How to use Pinterest to its full potential
Data released earlier this week from Shareaholic showed that Pinterest drove 3.68% of traffic to publishers in September, second only to Facebook.
So how can marketers make the most of Pinterest?
- Understand Pinterest. So what is Pinterest and why is it so effective? If you’re still wondering, it’s a content-sharing service which allows you to pin images, videos and other objects to your pin board. It’s an opportunity to be really creative in customizing your board and theme. Pinterest uses flow-oriented media, so the information flows to the user in a timely, emergent and engaging manner. Users find it effortless to explore the images, scrolling through and categorising things without ever leaving the page, satisfying the need to create without actually creating – just clicking ‘pin this’. It drives traffic so effectively because users find it so easy to pin from a publisher’s site and click through onto a publisher’s site.
- Understand the Pinterest audience. The Pinterest audience is largely female, although male numbers are increasing too. It’s also a fairly wealthy audience – Pinterest consumers tend to spend more when they’re referred from the site than Facebook consumers, for example. This is a prime audience of people who like shopping and are actively looking for things to buy. They’re also interested in what’s hot – they see themselves as influencers.
- What works? Topics which seem to drive the most traffic include recipes, cooking, and anything culinary; arts and crafts; décor and design; and hair and fashion.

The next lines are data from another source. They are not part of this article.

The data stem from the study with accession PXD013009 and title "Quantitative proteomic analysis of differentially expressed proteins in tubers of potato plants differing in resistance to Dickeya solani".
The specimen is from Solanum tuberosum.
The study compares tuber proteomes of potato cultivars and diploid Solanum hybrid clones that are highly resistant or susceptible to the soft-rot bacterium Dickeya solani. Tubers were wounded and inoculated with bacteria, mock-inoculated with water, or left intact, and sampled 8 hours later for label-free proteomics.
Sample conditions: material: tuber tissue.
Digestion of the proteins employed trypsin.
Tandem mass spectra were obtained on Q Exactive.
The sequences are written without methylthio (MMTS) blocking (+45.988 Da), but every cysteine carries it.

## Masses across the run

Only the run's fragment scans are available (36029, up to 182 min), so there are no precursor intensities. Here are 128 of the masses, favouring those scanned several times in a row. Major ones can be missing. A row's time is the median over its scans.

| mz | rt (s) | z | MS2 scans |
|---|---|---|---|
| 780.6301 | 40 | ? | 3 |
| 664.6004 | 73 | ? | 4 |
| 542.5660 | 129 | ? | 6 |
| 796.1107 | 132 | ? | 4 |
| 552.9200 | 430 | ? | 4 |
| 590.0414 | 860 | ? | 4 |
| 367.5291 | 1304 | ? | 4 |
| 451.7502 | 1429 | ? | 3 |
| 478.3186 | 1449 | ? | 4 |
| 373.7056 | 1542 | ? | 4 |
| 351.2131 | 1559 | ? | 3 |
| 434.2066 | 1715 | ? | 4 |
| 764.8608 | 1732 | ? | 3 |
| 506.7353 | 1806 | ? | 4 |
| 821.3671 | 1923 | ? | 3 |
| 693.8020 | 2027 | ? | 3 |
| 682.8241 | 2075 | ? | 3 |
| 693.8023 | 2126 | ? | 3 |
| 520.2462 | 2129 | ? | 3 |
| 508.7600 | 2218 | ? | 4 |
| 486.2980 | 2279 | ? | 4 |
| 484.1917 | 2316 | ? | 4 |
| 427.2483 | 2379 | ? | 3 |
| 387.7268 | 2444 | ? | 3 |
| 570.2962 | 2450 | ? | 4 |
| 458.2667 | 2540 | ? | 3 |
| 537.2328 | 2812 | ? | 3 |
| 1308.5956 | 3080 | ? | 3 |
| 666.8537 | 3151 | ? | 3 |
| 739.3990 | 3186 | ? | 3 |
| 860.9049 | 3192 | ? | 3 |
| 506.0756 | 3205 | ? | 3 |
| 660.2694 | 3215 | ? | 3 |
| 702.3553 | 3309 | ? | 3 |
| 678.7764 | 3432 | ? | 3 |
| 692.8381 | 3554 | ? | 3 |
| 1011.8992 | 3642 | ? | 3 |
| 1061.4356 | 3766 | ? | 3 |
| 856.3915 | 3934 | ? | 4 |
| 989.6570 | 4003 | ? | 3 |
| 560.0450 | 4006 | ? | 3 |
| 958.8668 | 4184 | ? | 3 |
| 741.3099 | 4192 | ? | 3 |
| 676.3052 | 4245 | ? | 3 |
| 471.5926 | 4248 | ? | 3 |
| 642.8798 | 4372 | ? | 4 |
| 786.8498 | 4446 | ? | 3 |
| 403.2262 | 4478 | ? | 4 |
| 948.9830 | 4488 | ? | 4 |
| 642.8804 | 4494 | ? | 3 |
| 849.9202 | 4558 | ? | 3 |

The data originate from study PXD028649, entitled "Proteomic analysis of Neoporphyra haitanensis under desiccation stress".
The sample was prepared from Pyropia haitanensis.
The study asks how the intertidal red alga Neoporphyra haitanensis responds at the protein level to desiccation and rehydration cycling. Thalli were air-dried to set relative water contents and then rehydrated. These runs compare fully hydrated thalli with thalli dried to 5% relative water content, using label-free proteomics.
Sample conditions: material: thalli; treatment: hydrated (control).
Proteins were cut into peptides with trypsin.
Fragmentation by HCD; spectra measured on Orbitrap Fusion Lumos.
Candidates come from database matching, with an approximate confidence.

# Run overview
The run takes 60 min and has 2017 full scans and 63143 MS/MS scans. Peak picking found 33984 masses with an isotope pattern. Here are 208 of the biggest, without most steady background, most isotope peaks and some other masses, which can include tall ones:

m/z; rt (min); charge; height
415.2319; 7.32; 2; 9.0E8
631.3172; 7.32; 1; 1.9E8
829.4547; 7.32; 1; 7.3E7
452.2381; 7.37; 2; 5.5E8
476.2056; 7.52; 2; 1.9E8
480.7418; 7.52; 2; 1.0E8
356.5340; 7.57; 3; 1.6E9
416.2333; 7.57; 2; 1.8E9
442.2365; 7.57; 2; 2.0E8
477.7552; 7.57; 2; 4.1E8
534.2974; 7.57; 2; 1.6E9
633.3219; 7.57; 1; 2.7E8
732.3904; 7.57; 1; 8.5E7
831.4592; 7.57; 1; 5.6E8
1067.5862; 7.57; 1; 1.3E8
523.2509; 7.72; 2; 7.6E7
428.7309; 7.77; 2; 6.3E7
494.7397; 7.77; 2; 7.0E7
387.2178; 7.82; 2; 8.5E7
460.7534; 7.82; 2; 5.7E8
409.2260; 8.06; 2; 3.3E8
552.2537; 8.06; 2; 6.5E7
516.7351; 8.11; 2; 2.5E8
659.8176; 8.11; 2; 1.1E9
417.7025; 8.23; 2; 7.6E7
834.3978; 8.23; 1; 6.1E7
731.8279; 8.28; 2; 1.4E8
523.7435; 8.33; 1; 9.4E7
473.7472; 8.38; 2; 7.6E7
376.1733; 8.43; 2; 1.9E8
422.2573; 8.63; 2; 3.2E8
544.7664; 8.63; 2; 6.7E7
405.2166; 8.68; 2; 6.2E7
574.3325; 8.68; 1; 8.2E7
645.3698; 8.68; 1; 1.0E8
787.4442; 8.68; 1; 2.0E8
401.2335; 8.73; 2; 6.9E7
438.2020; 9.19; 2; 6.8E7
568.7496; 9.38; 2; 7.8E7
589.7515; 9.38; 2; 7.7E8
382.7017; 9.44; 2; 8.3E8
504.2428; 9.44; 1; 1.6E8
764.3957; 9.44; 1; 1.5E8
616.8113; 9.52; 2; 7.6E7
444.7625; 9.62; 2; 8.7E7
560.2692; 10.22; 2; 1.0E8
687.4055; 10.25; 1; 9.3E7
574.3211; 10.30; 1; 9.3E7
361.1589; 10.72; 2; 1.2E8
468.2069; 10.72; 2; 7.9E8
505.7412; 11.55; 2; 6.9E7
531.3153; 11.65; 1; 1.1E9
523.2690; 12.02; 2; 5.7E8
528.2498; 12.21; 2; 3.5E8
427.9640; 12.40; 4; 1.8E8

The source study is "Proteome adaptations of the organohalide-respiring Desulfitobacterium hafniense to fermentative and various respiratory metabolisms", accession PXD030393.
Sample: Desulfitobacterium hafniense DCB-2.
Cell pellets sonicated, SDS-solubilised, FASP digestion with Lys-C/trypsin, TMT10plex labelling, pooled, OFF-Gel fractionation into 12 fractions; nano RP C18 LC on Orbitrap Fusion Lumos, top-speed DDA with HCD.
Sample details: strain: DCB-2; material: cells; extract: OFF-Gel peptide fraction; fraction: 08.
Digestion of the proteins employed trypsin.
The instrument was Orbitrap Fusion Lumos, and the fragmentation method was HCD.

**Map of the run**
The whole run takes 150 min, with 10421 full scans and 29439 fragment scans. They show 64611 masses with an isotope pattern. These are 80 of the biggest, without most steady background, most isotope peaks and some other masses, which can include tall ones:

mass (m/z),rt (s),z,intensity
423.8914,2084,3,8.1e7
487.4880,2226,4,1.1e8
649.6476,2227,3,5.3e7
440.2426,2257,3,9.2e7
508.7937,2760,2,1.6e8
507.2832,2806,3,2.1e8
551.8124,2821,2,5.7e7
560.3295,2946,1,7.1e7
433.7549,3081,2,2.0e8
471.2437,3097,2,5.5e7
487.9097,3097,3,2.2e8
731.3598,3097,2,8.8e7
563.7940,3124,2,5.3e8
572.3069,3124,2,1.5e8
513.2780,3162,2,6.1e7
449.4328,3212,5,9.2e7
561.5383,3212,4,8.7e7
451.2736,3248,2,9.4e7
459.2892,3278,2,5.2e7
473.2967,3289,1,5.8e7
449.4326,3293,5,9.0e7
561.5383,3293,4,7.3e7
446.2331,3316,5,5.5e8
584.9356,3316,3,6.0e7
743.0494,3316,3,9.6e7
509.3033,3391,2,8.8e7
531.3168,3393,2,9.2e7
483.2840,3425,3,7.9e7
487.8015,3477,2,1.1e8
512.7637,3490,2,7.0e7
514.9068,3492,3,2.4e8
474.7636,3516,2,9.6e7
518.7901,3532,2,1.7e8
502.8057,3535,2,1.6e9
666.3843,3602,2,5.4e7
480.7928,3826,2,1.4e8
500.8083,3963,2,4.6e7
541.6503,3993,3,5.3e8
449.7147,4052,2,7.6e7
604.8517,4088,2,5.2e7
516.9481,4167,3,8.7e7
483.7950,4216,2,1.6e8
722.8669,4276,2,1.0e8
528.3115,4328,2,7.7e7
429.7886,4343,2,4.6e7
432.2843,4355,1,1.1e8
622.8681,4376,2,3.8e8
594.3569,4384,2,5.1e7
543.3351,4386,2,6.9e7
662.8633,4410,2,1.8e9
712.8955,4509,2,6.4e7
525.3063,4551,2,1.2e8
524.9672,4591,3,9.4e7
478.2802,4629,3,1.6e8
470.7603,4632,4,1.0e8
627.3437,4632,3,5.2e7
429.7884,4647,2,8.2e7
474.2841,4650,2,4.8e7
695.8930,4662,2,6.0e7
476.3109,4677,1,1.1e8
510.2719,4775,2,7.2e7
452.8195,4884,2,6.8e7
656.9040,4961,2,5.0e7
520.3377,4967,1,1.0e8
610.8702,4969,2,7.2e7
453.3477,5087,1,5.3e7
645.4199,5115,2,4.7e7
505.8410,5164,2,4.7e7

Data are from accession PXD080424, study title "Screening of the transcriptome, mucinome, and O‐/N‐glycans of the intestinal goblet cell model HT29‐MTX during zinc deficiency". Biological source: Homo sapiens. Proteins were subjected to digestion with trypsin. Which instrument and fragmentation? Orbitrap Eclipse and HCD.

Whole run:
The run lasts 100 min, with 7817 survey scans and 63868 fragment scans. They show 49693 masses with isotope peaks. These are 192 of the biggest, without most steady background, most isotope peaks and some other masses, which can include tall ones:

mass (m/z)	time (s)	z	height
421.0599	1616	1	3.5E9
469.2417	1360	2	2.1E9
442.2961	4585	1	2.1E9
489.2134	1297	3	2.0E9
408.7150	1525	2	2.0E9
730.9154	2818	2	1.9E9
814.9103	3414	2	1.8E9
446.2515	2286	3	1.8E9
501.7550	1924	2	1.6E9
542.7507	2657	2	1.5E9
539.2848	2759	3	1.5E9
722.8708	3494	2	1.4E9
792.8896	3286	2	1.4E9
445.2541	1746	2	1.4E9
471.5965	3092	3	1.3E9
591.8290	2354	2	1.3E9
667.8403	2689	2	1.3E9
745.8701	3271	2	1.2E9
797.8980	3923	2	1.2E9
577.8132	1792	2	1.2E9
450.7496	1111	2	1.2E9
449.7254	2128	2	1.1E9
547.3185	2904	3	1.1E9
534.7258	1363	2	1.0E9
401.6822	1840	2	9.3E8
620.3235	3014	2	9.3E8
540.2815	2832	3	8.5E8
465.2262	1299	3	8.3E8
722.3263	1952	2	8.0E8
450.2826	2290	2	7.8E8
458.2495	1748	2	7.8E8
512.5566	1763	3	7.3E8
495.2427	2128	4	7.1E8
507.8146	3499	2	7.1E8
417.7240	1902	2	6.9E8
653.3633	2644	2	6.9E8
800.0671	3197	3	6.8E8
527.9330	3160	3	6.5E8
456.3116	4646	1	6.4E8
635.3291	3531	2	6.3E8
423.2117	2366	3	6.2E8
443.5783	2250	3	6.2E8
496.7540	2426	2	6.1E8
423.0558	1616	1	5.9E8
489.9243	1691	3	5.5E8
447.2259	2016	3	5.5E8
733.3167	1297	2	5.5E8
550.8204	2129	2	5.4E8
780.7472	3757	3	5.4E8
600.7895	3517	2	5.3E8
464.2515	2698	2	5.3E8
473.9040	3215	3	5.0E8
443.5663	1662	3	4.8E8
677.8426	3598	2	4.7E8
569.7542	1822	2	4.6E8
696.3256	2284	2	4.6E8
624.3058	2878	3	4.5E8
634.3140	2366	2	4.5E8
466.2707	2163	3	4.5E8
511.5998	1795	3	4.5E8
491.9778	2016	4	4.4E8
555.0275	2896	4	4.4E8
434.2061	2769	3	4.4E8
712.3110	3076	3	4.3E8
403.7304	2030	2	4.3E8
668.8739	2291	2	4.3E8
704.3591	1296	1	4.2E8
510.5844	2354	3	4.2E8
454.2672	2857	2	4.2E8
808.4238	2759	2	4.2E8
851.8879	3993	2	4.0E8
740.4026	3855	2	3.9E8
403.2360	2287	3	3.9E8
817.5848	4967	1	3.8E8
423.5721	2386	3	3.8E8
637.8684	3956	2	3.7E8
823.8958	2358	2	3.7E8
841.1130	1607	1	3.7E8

- Use your imagination. Pinterest can be used in so many different ways – you can use it as a scrapbook of images that showcase the best of your company and how it works. Or you can find beautiful images of food or design which can link back to your own website. Or cartoons which connect to your product. Marketers need to be imaginative and creative in order to make Pinterest work for them. Honda asked followers to take a “Pintermission” – offering the most active Pinners $500 to go out into the real world for 24 hours and experience some of the things they’d been pinning about. This created a huge buzz and millions were exposed to the #Pintermission boards.
- Optimisation. Brands can optimise their images by tailoring pins to the most popular topics, and by understanding the importance of file naming and descriptions. Don’t forget hashtags – use these in the same way as you do on Twitter, and the power of the $ is important too – add this and you’ll automatically end up in the “Gifts” section.
- Use Rich Pins. Brands can use rich pins to share more information about products, recipes and films. They can use a direct link to a product page and include current pricing details. Rich pins also show up in search results, showing the store where a consumer can buy the product they’re looking for.
- Contests. There are a lot of rules around Pinterest competitions. You can’t ask people to pin specific images, and you can’t count Pinterest activity as entries or votes in a competition. But you can ask participants to pin their favourite images from your website, and offer rewards for the best board, for example.
- Know your copyright law. Pinning content – images, videos, etc – that doesn’t belong to you, is a bad idea. Somebody owns that content – and it’s not you. Instead, make sure you own the content you post, or share content with those who do own the rights.
- Integrate Pinterest with everything else. You can integrate Pinterest with your Twitter account, your Facebook profile and your website, widening your reach and making it easier for consumers to engage.
- Pinterest works both ways. It’s not just about simply driving traffic to your site. This is about engaging with your audience – with current and potential consumers of your product. You can learn from them; you can discover what makes them tick and what might interest them in the future. Don’t just pin – look and listen too.
Lexi Brown, Comms Planning and Strategy Executive at Carat